Power loss in secondary winding (output loaded): 50.526 Watts
Power delivered to the load resistor: 5792.875 Watts

Thanks.
 

Diver300

Well-Known Member
Most Helpful Member
Does this “Transformer primary input current (output loaded): 25.575 Ampere RMS” mean that the primary winding will not be able to draw more than 25.5 amps from the power source no matter the size of the load?
No. That is the input current at the maximum load. If you take more than the maximum load, the transformer would overheat, but that would take time. However if you overload the transformer, the input current would exceed 25.575 Amps RMS immediately.

Also a transformer like that will take a huge inrush current, probably over 1000 A, for up to 1/4 of an input cycle, when it is turned on unless something is put in series to limit the inrush.

And is this “Secondary voltage (output loaded): 39.548 Volt RMS, Secondary voltage (output unloaded): 40.158 Volt RMS” correct as I thought a load on the secondary would significantly drop voltage?
That is a serious transformer. The nearest in power that I could easily find is this:- https://mall.industry.siemens.com/mall/en/si/Catalog/Product/4AT3632-5AT10-0FC0 and it's 50 kg. Transformer regulation, the amount by which the voltage increases when the load is removed, is a smaller percentage with larger transformers. Your figures are 1.5 % which seems about right to me, but I've not designed transformers.

I haven't checked all the figures in the calculation but I think that the magnetic core is far too small. Siemens who make the transformer that I linked to would not make a transformer that big if a smaller one would work.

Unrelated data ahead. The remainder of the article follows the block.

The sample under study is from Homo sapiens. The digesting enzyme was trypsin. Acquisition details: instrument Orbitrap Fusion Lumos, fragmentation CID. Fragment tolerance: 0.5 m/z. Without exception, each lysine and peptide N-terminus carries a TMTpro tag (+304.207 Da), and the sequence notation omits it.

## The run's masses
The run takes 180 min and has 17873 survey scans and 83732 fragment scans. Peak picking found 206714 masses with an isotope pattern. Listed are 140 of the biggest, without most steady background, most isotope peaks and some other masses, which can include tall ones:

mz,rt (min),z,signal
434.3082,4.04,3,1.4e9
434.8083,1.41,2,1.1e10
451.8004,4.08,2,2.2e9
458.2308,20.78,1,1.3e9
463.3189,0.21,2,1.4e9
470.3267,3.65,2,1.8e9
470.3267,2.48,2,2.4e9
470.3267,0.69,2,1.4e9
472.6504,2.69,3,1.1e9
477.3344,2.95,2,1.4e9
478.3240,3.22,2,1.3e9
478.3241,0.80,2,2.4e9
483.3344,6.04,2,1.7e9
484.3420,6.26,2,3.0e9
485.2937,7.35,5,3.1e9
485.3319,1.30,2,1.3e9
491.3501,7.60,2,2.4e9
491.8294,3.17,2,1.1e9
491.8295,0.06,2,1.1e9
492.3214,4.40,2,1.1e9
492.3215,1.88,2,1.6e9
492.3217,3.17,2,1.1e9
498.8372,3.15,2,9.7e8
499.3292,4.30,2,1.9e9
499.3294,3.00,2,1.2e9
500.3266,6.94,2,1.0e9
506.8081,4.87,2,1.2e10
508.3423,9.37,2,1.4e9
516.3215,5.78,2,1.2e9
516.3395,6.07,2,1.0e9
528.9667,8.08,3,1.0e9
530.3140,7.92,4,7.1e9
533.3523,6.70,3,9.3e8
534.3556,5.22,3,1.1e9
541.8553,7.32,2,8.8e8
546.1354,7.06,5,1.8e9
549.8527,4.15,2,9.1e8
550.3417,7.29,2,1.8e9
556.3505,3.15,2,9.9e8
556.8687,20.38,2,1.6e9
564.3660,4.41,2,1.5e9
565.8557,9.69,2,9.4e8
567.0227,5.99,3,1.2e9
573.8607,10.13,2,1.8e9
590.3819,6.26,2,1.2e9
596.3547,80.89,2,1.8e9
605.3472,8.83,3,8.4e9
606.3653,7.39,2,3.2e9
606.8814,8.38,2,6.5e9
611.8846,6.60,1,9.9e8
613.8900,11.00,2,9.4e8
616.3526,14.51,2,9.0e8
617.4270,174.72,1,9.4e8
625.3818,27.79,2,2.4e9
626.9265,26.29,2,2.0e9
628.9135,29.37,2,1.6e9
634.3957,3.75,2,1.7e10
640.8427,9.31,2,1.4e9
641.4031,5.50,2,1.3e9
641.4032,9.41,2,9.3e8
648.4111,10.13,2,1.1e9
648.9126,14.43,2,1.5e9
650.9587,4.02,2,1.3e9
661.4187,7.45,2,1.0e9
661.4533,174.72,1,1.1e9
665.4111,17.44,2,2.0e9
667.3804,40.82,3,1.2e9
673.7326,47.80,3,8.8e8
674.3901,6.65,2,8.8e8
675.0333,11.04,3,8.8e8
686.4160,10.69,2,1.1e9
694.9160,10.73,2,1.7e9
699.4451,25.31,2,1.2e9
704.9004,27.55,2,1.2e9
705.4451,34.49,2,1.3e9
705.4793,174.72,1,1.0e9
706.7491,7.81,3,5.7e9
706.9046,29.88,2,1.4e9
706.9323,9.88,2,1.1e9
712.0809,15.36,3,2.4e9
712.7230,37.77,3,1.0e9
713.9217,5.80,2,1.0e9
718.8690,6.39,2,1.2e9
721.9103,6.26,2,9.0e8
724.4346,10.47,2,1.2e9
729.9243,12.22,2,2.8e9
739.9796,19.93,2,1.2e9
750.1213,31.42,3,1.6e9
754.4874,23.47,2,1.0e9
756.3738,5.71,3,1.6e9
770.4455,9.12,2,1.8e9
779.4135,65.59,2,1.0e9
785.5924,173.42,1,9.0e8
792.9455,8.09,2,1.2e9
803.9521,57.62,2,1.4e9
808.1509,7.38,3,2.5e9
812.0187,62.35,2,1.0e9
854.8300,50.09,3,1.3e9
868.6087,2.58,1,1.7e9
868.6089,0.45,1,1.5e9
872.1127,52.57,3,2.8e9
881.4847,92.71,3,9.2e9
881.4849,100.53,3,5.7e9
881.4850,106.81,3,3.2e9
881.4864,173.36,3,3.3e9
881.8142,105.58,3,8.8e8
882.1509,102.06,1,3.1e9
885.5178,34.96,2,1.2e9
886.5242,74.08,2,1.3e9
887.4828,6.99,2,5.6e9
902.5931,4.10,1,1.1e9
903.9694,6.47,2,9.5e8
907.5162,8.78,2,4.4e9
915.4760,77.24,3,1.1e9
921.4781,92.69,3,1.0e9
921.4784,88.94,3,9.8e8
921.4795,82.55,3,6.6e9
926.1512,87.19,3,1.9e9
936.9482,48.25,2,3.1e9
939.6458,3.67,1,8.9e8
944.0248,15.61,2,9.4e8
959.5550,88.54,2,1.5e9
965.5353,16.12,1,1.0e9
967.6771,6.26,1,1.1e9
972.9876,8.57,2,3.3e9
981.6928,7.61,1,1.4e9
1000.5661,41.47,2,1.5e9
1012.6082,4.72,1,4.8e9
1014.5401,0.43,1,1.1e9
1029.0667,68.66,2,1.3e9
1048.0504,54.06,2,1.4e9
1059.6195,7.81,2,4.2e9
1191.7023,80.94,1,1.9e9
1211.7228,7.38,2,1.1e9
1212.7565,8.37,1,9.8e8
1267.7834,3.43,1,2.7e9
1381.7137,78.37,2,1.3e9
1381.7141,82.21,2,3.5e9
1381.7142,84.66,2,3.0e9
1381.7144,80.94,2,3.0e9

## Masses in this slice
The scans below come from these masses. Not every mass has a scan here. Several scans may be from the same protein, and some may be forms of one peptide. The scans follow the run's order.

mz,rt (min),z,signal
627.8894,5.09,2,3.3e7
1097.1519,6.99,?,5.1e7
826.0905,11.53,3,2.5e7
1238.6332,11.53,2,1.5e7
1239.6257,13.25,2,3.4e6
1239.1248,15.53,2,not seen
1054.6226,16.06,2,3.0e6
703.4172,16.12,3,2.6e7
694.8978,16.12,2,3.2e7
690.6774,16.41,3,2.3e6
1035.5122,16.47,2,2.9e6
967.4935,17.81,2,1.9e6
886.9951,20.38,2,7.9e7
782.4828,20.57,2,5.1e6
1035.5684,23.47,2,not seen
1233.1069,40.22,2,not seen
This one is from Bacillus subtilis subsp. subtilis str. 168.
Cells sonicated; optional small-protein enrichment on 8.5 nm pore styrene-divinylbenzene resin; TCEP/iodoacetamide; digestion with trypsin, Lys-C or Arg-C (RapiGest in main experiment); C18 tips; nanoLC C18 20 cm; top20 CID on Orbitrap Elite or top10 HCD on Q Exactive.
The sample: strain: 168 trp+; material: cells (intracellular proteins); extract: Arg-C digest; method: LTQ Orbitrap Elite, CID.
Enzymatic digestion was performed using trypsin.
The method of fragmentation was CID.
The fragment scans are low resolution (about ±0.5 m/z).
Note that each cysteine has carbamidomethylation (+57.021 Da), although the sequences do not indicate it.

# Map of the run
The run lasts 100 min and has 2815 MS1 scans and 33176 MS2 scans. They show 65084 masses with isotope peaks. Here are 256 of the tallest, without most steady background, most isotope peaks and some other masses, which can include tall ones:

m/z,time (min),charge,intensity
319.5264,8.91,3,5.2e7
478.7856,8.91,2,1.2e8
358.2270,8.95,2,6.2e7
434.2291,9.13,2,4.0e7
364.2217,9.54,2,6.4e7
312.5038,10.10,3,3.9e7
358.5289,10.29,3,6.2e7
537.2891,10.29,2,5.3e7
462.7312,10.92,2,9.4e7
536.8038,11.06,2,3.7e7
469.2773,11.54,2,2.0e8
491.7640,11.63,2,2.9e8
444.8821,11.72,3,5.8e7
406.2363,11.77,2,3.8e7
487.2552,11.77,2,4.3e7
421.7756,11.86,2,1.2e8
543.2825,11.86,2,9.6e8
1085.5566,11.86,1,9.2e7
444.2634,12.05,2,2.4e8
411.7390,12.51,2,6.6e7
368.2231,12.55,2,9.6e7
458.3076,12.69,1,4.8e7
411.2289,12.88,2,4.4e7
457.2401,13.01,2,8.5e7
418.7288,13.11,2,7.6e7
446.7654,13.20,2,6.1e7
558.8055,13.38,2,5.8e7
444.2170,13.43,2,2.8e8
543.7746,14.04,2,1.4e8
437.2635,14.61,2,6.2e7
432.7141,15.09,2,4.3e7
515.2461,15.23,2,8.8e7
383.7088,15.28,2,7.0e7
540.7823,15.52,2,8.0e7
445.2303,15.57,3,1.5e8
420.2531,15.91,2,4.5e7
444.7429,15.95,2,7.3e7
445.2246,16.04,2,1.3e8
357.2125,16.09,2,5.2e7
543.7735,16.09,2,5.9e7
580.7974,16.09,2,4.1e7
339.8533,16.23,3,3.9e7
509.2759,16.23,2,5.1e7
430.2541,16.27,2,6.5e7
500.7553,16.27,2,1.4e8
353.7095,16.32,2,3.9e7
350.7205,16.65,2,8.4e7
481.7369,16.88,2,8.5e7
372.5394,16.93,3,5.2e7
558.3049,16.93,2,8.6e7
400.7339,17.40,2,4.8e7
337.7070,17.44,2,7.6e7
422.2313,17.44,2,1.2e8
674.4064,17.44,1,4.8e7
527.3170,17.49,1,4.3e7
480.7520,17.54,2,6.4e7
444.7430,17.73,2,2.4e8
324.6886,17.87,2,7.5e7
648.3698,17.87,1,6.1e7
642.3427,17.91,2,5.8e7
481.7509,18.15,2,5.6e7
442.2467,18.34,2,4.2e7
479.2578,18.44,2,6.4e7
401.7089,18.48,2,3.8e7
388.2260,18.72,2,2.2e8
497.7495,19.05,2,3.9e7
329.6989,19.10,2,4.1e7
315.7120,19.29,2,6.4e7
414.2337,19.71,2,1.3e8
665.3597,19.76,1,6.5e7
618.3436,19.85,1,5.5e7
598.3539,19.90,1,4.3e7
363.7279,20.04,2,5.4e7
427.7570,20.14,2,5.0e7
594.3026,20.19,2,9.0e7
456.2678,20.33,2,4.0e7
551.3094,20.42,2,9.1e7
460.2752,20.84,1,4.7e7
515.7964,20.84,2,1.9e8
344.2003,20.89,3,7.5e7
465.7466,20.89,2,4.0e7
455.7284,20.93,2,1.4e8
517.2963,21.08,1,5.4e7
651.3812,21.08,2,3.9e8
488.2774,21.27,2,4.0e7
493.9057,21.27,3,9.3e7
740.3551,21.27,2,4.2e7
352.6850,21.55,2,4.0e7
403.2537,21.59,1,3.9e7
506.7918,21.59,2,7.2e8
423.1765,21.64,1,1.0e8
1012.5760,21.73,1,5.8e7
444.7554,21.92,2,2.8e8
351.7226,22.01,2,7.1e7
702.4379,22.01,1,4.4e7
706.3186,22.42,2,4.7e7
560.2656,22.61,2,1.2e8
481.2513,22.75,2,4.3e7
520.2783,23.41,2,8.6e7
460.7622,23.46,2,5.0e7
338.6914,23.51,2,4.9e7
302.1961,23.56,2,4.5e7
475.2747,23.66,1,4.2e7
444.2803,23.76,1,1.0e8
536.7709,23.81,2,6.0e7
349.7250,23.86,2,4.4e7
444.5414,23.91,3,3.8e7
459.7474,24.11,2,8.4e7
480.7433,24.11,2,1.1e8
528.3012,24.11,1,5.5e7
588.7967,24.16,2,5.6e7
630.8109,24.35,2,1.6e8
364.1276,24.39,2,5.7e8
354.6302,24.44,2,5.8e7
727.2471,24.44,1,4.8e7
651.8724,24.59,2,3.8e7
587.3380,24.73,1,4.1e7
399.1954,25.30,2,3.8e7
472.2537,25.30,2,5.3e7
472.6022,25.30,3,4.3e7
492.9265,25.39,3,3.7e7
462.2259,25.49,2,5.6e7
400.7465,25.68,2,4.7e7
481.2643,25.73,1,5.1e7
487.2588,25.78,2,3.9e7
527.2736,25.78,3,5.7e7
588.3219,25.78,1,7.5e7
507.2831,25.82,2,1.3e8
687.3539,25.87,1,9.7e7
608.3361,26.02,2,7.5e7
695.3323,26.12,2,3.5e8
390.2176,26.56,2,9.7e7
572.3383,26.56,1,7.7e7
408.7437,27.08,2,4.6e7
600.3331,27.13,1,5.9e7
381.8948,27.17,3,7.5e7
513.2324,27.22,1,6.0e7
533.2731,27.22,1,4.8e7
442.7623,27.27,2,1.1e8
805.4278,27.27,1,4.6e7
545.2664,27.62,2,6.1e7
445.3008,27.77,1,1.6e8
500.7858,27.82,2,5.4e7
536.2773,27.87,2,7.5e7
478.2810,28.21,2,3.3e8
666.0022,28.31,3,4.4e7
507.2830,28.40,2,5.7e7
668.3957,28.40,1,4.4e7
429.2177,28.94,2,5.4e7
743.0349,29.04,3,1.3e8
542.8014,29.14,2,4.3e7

In particular, the primary windings contain 2700 mm2 of copper. The secondary windings contain 1900 mm2 of copper. So ignoring how big the insulation is, and how well you can pack the windings, the hole in the core has to surround 4600 mm2 of copper. That could be done with a round hole 76 mm diameter. That has a circumference of 240 mm.

The magnetic core has a cross section of 7500mm2, so that's going to be at least 50 mm thick (50 x 150 = 7500) so that will add another 25 mm to the diameter of the centre of the magnetic path, making the magnetic path around 100 mm diameter and 320 mm long, and that is with no space for insulation and a strange cross-section of the core, which will be nearer square. So your estimate of 120 mm looks far too small.

In practice, to fit insulation, have a possible packing factor and have a transformer that can actually be made, you are going to end up with something around the size and weight of the Siemens transformer.

What is this for? That is a transformer that takes as much power as a house.
 

Veldox

New Member
Thanks for the reply

yes this is a big transformer, its going to be used for a DC electric arc furnace.

Its an E shape transformer, the 7500mm2 is calculated from the centre leg which is 6cm wide and 12.5cm depth. your'e right with the 120mm being far too small, I just saw that I've calculated the magnetic path wrong... I've recalculated it to be 859mm. The window gaps for the windings are a total of 96cm2 so 48cm2 for each coil. 126 turns of 4 awg cable for the primary and 22 turns of 000 awg on the secondary should fit with a little room to spare.